Important note: When classifying a Tumblr blog, be sure to enter its current name and any previous names.
With the ability to add up to 500 Owned or Partnered channels, you have plenty of capacity to evaluate potential candidates. After each individual has authorized their connections in NetBase, just enter the channel handles for each. You’ll have access to up to 27 months of post, comment, replies and reblogs and other insight.
And now you can review how well they communicate online and how engaged (or not) their audience is by what they post.
Identifying Influencer Engagement Channels
And the above is all for naught if there isn’t a match between your employees’ online activity (and comfort level) on specific channels and that of your target audience.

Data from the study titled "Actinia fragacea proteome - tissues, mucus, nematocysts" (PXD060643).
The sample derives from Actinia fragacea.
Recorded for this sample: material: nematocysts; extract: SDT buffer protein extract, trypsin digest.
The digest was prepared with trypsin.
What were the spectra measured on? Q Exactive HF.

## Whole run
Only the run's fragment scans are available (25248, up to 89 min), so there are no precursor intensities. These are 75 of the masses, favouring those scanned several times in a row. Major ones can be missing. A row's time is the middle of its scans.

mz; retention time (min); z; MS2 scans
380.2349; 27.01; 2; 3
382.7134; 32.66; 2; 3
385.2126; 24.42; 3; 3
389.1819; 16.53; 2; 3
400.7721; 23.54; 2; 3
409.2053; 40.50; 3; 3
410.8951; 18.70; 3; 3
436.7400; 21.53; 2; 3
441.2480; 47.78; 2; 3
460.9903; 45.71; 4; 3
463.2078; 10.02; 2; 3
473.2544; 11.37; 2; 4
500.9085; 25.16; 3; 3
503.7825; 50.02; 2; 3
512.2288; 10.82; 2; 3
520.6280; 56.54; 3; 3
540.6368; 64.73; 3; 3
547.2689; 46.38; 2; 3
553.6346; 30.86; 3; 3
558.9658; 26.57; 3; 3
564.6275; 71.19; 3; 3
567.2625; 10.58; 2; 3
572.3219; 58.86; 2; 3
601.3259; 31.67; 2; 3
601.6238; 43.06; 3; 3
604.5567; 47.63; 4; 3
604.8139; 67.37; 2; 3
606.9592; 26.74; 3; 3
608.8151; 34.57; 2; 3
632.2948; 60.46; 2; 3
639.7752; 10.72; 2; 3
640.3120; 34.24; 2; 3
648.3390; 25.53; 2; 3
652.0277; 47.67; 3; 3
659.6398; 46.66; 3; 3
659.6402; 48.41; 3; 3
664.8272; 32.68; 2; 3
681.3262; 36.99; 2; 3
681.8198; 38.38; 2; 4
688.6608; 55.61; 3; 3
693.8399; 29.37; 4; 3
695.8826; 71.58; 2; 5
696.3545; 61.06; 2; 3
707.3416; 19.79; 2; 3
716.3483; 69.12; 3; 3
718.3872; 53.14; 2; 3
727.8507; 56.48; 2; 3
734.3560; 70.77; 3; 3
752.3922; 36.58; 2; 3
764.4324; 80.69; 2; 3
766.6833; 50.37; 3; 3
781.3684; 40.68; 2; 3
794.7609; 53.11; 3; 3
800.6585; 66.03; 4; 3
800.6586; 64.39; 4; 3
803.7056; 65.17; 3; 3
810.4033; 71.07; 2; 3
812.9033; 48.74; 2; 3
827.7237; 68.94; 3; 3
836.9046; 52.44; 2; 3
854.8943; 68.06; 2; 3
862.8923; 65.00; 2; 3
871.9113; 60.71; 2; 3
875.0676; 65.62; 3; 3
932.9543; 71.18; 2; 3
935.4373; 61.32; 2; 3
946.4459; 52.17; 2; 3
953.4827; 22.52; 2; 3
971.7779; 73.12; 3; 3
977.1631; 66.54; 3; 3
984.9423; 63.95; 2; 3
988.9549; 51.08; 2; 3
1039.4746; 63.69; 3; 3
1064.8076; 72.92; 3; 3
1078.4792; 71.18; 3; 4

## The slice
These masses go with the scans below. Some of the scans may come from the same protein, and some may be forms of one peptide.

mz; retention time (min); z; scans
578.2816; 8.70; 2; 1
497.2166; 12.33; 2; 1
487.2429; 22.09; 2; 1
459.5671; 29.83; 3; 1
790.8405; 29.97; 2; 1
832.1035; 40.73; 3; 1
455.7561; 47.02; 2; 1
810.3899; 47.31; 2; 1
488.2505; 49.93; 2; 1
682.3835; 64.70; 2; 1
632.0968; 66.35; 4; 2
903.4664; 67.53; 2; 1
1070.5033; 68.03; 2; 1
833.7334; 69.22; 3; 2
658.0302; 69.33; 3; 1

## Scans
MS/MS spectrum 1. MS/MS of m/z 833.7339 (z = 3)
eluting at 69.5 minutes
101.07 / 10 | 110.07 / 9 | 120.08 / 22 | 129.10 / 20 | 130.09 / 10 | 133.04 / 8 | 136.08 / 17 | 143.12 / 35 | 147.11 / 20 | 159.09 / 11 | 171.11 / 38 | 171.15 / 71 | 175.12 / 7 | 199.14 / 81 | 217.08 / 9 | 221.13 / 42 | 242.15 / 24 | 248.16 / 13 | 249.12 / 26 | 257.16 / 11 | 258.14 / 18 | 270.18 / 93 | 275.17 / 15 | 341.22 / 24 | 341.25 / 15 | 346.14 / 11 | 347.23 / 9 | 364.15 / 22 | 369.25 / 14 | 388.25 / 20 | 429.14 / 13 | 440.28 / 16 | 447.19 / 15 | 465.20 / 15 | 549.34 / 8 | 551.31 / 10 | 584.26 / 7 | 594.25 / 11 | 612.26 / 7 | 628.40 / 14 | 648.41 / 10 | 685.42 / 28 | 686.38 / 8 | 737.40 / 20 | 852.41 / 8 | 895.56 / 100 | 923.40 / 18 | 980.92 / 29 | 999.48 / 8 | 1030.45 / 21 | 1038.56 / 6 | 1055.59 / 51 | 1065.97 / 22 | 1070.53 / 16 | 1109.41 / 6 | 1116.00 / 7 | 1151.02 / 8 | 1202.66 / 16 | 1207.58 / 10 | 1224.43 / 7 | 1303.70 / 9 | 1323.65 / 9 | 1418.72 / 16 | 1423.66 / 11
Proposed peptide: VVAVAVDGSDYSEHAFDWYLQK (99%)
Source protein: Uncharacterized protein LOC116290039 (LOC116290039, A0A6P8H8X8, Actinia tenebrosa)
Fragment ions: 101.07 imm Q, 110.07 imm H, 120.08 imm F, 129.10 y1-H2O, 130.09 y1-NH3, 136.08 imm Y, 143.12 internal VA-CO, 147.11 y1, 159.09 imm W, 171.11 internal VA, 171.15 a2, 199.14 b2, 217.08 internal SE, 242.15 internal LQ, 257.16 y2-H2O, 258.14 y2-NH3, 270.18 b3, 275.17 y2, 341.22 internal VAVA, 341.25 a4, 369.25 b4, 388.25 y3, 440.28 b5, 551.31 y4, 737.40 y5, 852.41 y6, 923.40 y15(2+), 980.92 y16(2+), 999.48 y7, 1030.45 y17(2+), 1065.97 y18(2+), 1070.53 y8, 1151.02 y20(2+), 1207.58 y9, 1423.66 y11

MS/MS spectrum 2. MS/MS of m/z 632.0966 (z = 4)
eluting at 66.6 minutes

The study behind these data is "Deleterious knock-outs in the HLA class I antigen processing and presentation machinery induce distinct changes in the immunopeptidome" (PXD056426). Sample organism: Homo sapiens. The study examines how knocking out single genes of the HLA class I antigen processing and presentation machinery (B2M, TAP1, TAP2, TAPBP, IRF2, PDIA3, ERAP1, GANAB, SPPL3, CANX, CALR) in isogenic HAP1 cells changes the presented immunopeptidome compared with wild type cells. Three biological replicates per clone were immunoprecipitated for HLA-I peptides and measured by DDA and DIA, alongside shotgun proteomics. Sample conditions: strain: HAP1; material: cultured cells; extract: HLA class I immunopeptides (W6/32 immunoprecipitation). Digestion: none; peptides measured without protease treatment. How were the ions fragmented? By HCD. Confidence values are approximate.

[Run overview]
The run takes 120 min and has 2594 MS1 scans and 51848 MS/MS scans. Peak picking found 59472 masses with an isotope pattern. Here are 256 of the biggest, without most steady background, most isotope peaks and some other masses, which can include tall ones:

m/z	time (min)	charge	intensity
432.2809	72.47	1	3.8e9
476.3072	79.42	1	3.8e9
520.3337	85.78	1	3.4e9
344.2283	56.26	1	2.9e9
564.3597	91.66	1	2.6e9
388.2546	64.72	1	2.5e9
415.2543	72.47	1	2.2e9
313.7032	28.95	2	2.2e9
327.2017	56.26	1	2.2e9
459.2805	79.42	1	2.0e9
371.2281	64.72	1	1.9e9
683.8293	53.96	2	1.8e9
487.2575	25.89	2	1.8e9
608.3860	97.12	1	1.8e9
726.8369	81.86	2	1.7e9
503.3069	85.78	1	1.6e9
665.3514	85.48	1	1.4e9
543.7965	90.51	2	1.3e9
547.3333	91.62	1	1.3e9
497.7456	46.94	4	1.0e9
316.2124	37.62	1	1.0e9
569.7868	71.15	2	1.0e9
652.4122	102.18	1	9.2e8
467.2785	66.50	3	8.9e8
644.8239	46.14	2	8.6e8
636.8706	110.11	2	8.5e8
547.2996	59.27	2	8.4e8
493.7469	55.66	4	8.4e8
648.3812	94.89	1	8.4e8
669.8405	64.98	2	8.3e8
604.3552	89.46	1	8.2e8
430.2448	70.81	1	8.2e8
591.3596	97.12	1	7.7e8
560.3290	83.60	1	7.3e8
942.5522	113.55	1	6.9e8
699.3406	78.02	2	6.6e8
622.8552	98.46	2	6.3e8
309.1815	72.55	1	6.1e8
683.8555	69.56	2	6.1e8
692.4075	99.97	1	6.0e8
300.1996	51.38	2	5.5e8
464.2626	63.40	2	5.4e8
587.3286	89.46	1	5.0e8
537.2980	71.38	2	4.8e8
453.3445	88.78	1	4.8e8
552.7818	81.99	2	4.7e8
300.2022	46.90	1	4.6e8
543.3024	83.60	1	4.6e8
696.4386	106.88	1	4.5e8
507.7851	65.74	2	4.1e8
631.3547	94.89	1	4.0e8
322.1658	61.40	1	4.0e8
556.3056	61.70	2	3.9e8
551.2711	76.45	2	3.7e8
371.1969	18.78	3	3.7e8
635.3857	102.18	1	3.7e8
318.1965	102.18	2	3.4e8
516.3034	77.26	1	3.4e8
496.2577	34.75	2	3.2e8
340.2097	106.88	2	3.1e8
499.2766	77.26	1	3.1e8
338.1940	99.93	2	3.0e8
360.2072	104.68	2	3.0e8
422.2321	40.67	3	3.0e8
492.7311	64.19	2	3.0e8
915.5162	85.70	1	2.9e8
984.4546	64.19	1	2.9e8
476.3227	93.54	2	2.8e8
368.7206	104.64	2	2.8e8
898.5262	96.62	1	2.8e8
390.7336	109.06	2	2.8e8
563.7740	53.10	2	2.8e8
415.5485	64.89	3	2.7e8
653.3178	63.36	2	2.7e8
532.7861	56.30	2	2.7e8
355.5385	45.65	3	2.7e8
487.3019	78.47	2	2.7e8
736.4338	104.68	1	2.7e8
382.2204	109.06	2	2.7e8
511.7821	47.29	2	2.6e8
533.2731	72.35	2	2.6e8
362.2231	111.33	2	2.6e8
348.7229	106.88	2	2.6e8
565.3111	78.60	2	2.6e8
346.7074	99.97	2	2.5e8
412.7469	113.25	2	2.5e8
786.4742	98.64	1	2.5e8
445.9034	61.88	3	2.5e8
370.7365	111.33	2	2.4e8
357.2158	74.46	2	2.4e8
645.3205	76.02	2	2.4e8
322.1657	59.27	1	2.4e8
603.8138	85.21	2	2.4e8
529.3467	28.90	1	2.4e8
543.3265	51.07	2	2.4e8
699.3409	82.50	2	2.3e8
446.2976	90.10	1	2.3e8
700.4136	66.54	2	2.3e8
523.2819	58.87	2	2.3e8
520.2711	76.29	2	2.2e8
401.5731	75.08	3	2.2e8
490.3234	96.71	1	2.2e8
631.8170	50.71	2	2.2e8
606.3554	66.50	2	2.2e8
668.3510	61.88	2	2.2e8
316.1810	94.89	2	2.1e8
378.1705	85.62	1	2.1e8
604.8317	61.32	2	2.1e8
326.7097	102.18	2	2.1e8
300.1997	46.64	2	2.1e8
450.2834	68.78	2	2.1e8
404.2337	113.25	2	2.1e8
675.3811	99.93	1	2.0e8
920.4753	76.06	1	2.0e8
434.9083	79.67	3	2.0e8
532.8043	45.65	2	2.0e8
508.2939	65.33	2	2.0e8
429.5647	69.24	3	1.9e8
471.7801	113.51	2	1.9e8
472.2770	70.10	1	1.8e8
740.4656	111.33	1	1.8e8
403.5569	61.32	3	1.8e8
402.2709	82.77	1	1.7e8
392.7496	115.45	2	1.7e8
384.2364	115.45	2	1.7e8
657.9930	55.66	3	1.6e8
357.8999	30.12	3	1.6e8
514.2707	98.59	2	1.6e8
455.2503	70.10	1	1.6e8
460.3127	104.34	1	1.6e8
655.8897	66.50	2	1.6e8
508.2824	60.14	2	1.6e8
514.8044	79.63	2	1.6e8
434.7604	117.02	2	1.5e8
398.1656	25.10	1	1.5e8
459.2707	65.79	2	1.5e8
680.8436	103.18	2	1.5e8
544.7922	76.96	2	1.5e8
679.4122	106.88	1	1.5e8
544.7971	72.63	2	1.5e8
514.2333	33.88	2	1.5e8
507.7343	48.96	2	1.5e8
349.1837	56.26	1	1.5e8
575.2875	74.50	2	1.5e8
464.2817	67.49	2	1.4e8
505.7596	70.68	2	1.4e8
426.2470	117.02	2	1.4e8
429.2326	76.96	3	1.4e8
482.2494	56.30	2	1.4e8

If your employee influencer candidates are Twitter pros, but your audience is predominantly interacting on Instagram, you don’t want to release them on Twitter en masse. Otherwise, you’ll have multiple, seemingly promotional, voices dominating the conversation about your brand on that channel. And if your audience on a particular channel is small, you want to slowly grow it – not scare it away with an overly aggressive approach.
So be sure to sort out where the conversations are happening. Both at a brand level and category level:
Activating Employee Influencers for Interactions
Once you understand where conversations are happening – and what those conversations are, you’re ready to encourage a select few of your potential employee influencers to interact for you. And do it as part of a trial run. Be sure to set clear guidelines around do’s and don’ts. This is where a social media policy is essential.